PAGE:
With an unusually large pool of candidates to choose from, the White Salmon City Council had some tough choices to make last week in deciding who to appoint to a council vacancy.
After some wrangling, Mark Peppel -- who has been serving as a Planning Commission member -- was selected to be the newest member of the City Council.
A total of four citizens stepped up to express interest in filling the open seat left when former council member Timi Keene moved out of White Salmon.
The candidates were: Doug Charters, Mark Peppel, Don Tackley, and Adrian Bradford.
Mayor David Poucher advised the council members who were charged with choosing Keene's replacement that the selection process required a minimum of three votes among the four remaining councilors.
"If we don't have three votes, it doesn't happen," Poucher said before the candidates were interviewed on Nov. 5.
After the four candidates were asked a series of questions during the public meeting, council member Brad Roberts pointed out that the choice would not be an easy one.
"It's a real hard decision," Roberts explained. "We have a lot of qualified people."
Council member Leana Johnson then made a motion to name Don Tackley to the opening.
However, when the vote was called, only two council members -- Roberts and Johnson -- supported Tackley. Councilors Bob Landgren and Richard Marx did not concur, so the choice of Tackley was not agreed to.
Marx then made a motion to nominate Mark Peppel. That choice was approved 3-0, with Bob Landgren declining to cast a vote.
After his selection, Peppel, 56, said he is looking forward to helping the city.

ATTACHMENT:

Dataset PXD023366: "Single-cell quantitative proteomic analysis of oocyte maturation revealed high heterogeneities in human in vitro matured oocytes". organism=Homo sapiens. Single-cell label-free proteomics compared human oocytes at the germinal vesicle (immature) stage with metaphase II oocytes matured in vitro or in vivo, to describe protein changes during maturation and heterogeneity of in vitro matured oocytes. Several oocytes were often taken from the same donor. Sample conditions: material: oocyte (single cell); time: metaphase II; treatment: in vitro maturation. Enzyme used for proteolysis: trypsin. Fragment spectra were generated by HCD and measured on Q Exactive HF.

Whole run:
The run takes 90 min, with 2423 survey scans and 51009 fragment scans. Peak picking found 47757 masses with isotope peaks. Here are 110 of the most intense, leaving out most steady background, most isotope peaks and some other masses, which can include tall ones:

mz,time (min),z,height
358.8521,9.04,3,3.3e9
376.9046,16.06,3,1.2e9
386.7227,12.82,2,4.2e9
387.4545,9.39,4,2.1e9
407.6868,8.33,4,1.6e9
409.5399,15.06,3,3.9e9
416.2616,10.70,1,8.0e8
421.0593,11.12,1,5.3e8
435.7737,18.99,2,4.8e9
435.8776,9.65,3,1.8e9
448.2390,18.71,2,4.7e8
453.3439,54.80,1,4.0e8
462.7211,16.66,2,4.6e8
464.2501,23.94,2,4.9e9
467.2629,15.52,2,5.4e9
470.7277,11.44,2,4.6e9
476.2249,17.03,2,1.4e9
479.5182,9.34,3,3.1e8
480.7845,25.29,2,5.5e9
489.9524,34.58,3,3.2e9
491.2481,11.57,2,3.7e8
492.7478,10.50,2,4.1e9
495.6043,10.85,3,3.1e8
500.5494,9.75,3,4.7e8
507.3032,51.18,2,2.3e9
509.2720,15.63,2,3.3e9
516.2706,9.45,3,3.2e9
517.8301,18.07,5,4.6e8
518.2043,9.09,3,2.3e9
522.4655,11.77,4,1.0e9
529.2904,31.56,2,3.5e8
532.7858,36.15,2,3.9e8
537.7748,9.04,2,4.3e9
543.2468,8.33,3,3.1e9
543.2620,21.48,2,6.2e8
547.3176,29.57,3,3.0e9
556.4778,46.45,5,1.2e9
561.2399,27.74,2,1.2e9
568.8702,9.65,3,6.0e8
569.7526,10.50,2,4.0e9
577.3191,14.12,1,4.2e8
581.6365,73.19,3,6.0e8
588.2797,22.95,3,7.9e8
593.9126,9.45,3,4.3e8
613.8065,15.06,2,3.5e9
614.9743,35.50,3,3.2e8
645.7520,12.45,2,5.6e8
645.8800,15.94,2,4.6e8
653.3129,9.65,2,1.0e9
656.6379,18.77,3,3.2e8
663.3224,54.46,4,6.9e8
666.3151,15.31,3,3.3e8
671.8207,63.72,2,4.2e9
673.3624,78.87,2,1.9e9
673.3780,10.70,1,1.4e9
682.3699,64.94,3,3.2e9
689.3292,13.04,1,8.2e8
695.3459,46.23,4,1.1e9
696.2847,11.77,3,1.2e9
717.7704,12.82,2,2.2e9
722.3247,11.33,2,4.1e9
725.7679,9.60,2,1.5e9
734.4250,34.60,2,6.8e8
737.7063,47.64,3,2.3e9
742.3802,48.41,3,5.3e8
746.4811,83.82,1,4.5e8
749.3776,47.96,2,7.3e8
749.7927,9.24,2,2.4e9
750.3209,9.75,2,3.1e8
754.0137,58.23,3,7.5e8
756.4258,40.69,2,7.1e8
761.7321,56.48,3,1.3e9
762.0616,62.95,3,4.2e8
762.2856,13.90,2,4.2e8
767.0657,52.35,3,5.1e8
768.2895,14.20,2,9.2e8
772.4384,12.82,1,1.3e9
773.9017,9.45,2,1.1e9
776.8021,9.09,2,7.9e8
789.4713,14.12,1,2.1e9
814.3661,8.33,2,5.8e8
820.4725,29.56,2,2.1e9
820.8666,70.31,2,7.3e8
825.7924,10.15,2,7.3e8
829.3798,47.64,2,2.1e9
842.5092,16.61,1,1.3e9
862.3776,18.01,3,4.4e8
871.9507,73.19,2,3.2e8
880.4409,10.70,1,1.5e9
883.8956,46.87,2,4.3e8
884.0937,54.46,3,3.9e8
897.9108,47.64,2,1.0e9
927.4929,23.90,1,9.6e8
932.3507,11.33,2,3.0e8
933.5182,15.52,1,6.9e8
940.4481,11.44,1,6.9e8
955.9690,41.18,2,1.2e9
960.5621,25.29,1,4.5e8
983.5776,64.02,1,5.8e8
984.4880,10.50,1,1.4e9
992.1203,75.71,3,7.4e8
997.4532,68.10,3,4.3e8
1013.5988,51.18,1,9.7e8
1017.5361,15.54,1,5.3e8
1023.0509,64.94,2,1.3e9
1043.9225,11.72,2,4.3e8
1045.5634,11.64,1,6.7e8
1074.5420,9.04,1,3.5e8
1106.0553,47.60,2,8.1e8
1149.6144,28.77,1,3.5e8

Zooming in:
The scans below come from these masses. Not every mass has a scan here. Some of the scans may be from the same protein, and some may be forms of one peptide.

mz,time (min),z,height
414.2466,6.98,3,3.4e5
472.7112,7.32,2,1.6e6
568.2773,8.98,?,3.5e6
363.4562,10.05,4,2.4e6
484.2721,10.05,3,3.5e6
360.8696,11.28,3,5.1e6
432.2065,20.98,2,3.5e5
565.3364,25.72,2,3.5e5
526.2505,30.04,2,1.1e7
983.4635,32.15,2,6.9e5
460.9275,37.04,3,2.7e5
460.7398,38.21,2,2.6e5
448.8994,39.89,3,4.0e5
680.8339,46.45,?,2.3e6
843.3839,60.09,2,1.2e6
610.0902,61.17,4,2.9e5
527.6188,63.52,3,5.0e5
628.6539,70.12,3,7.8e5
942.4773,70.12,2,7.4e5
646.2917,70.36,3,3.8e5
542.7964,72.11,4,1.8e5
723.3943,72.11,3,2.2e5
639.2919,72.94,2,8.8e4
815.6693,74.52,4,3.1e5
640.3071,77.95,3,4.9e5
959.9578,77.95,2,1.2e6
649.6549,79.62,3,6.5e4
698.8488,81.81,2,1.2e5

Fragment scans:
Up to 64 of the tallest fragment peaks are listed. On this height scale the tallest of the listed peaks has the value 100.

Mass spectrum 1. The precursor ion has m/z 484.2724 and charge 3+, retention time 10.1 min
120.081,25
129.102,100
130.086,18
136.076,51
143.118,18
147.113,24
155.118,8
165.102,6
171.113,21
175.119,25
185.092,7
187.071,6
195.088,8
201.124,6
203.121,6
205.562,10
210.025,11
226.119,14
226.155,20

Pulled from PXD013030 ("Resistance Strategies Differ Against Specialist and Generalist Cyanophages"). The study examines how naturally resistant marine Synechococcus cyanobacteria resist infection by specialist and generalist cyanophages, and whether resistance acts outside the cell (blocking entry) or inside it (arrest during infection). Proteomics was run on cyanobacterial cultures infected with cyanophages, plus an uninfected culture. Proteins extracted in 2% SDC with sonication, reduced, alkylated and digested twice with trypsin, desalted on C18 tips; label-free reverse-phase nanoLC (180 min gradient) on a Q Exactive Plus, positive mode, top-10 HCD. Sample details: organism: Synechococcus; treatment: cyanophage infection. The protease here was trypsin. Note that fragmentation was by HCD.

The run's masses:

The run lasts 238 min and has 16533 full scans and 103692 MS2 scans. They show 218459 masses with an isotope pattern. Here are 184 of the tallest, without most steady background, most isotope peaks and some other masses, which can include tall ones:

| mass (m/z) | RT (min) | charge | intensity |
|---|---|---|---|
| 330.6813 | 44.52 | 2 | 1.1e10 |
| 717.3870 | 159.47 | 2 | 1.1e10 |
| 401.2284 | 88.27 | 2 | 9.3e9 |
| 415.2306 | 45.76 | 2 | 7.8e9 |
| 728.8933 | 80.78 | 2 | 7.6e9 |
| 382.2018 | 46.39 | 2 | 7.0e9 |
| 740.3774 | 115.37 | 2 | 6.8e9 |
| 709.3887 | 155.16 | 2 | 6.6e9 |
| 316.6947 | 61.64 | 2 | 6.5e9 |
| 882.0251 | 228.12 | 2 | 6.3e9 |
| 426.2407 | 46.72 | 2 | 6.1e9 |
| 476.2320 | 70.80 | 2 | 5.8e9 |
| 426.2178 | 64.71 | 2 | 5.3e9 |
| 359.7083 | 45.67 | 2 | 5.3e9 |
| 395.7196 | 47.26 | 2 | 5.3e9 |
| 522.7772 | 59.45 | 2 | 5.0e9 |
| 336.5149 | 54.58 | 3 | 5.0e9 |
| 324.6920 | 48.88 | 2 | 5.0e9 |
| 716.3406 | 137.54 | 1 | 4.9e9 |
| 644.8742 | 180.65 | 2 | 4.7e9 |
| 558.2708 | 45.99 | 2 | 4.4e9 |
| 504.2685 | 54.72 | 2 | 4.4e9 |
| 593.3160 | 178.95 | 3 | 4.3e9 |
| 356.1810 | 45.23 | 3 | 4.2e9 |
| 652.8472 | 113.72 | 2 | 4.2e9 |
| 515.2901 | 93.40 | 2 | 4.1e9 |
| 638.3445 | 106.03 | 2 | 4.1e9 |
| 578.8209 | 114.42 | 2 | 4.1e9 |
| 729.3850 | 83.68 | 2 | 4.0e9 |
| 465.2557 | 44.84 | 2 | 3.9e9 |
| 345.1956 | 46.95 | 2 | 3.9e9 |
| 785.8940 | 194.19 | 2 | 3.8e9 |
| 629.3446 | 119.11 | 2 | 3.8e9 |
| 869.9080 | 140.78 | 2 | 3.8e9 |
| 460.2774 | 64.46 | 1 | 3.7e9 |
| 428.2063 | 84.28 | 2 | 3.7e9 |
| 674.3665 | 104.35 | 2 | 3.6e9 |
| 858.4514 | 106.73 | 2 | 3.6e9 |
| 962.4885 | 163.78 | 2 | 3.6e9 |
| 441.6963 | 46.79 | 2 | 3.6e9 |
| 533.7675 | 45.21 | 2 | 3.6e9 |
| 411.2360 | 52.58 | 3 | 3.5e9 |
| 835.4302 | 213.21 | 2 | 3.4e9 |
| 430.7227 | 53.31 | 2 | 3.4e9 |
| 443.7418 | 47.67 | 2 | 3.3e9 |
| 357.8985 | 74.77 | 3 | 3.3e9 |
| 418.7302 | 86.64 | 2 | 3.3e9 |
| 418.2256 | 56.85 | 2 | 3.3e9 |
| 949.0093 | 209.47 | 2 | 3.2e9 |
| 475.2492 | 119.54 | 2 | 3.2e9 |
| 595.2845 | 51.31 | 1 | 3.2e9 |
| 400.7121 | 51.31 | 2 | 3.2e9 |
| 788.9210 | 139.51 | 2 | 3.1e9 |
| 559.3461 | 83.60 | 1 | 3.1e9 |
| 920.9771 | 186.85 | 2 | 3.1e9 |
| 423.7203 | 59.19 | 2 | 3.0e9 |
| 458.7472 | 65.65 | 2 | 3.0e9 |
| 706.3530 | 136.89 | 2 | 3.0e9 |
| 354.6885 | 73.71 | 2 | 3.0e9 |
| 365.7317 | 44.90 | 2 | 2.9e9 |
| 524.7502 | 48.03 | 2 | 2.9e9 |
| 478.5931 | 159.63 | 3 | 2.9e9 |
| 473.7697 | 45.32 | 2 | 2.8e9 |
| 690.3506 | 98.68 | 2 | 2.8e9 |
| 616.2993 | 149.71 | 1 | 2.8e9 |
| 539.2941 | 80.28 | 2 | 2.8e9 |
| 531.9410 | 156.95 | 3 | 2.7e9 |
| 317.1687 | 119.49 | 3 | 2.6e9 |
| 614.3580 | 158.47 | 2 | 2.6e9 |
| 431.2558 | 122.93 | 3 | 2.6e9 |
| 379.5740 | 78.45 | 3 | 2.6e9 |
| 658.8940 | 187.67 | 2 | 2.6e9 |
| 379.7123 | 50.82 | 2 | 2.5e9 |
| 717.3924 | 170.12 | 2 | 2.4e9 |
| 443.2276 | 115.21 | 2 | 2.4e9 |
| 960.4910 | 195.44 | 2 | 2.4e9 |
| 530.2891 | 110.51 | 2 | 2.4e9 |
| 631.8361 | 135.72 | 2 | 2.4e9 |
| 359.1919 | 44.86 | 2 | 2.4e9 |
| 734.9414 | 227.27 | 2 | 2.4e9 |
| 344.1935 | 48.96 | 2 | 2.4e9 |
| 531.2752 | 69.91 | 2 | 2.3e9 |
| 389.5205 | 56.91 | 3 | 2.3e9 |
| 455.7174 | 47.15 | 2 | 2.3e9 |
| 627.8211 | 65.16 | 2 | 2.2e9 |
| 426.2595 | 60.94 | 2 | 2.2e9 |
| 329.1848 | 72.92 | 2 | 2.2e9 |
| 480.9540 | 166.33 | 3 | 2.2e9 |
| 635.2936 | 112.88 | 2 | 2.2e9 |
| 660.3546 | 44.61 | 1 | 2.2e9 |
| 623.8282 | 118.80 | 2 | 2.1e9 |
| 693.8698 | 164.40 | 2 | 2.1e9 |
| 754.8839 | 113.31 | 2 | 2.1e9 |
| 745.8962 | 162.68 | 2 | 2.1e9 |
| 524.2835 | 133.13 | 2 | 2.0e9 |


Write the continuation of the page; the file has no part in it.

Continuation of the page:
"That was always my intention, to hopefully add something better to the city," he said.
Peppel said his involvement in city affairs probably tipped the scales toward him in the process.
"Everybody had pretty good intentions, but then again I ran for it last year, and am on all those committees already," he said.
Peppel was on the ballot in 2007 as he made a bid to win election to the seat, but he was narrowly defeated by Leana Johnson.
In addition to serving on the Planning Commission, Peppel also serves on the city's comprehensive plan annexation committee, and has been attending meetings of the city's human resources committee and budget committee.
He pointed out that the city has some major issues to deal with: the water situation, how to handle the city budget, and settling the union contract with city employees.
"Those are the three biggest issues right now," he said.
Landgren said he decided not to vote because he felt the council should take more time with the process.
"I wanted time to think about it," Landgren explained. "When making a decision like that, it's nice to sit down and weigh the options. I wanted time to relax and make sure we're doing what's best for the city."
Landgren added that his decision had nothing to do with any specific candidate.
"I think all of the candidates would be good choices," he said. "I look forward to working with Mark. I appreciate that he's been active in committees; that's important to me. He knows the workings of the city."
Landgren said he was impressed that so many people wanted to serve on the council.
"We've had a hard time getting people interested, so having four candidates was real positive for the city," Landgren said.
Mayor Poucher said he believed Peppel would be a valuable addition to the council.
"I think Mark will be a real asset for the city," Poucher said.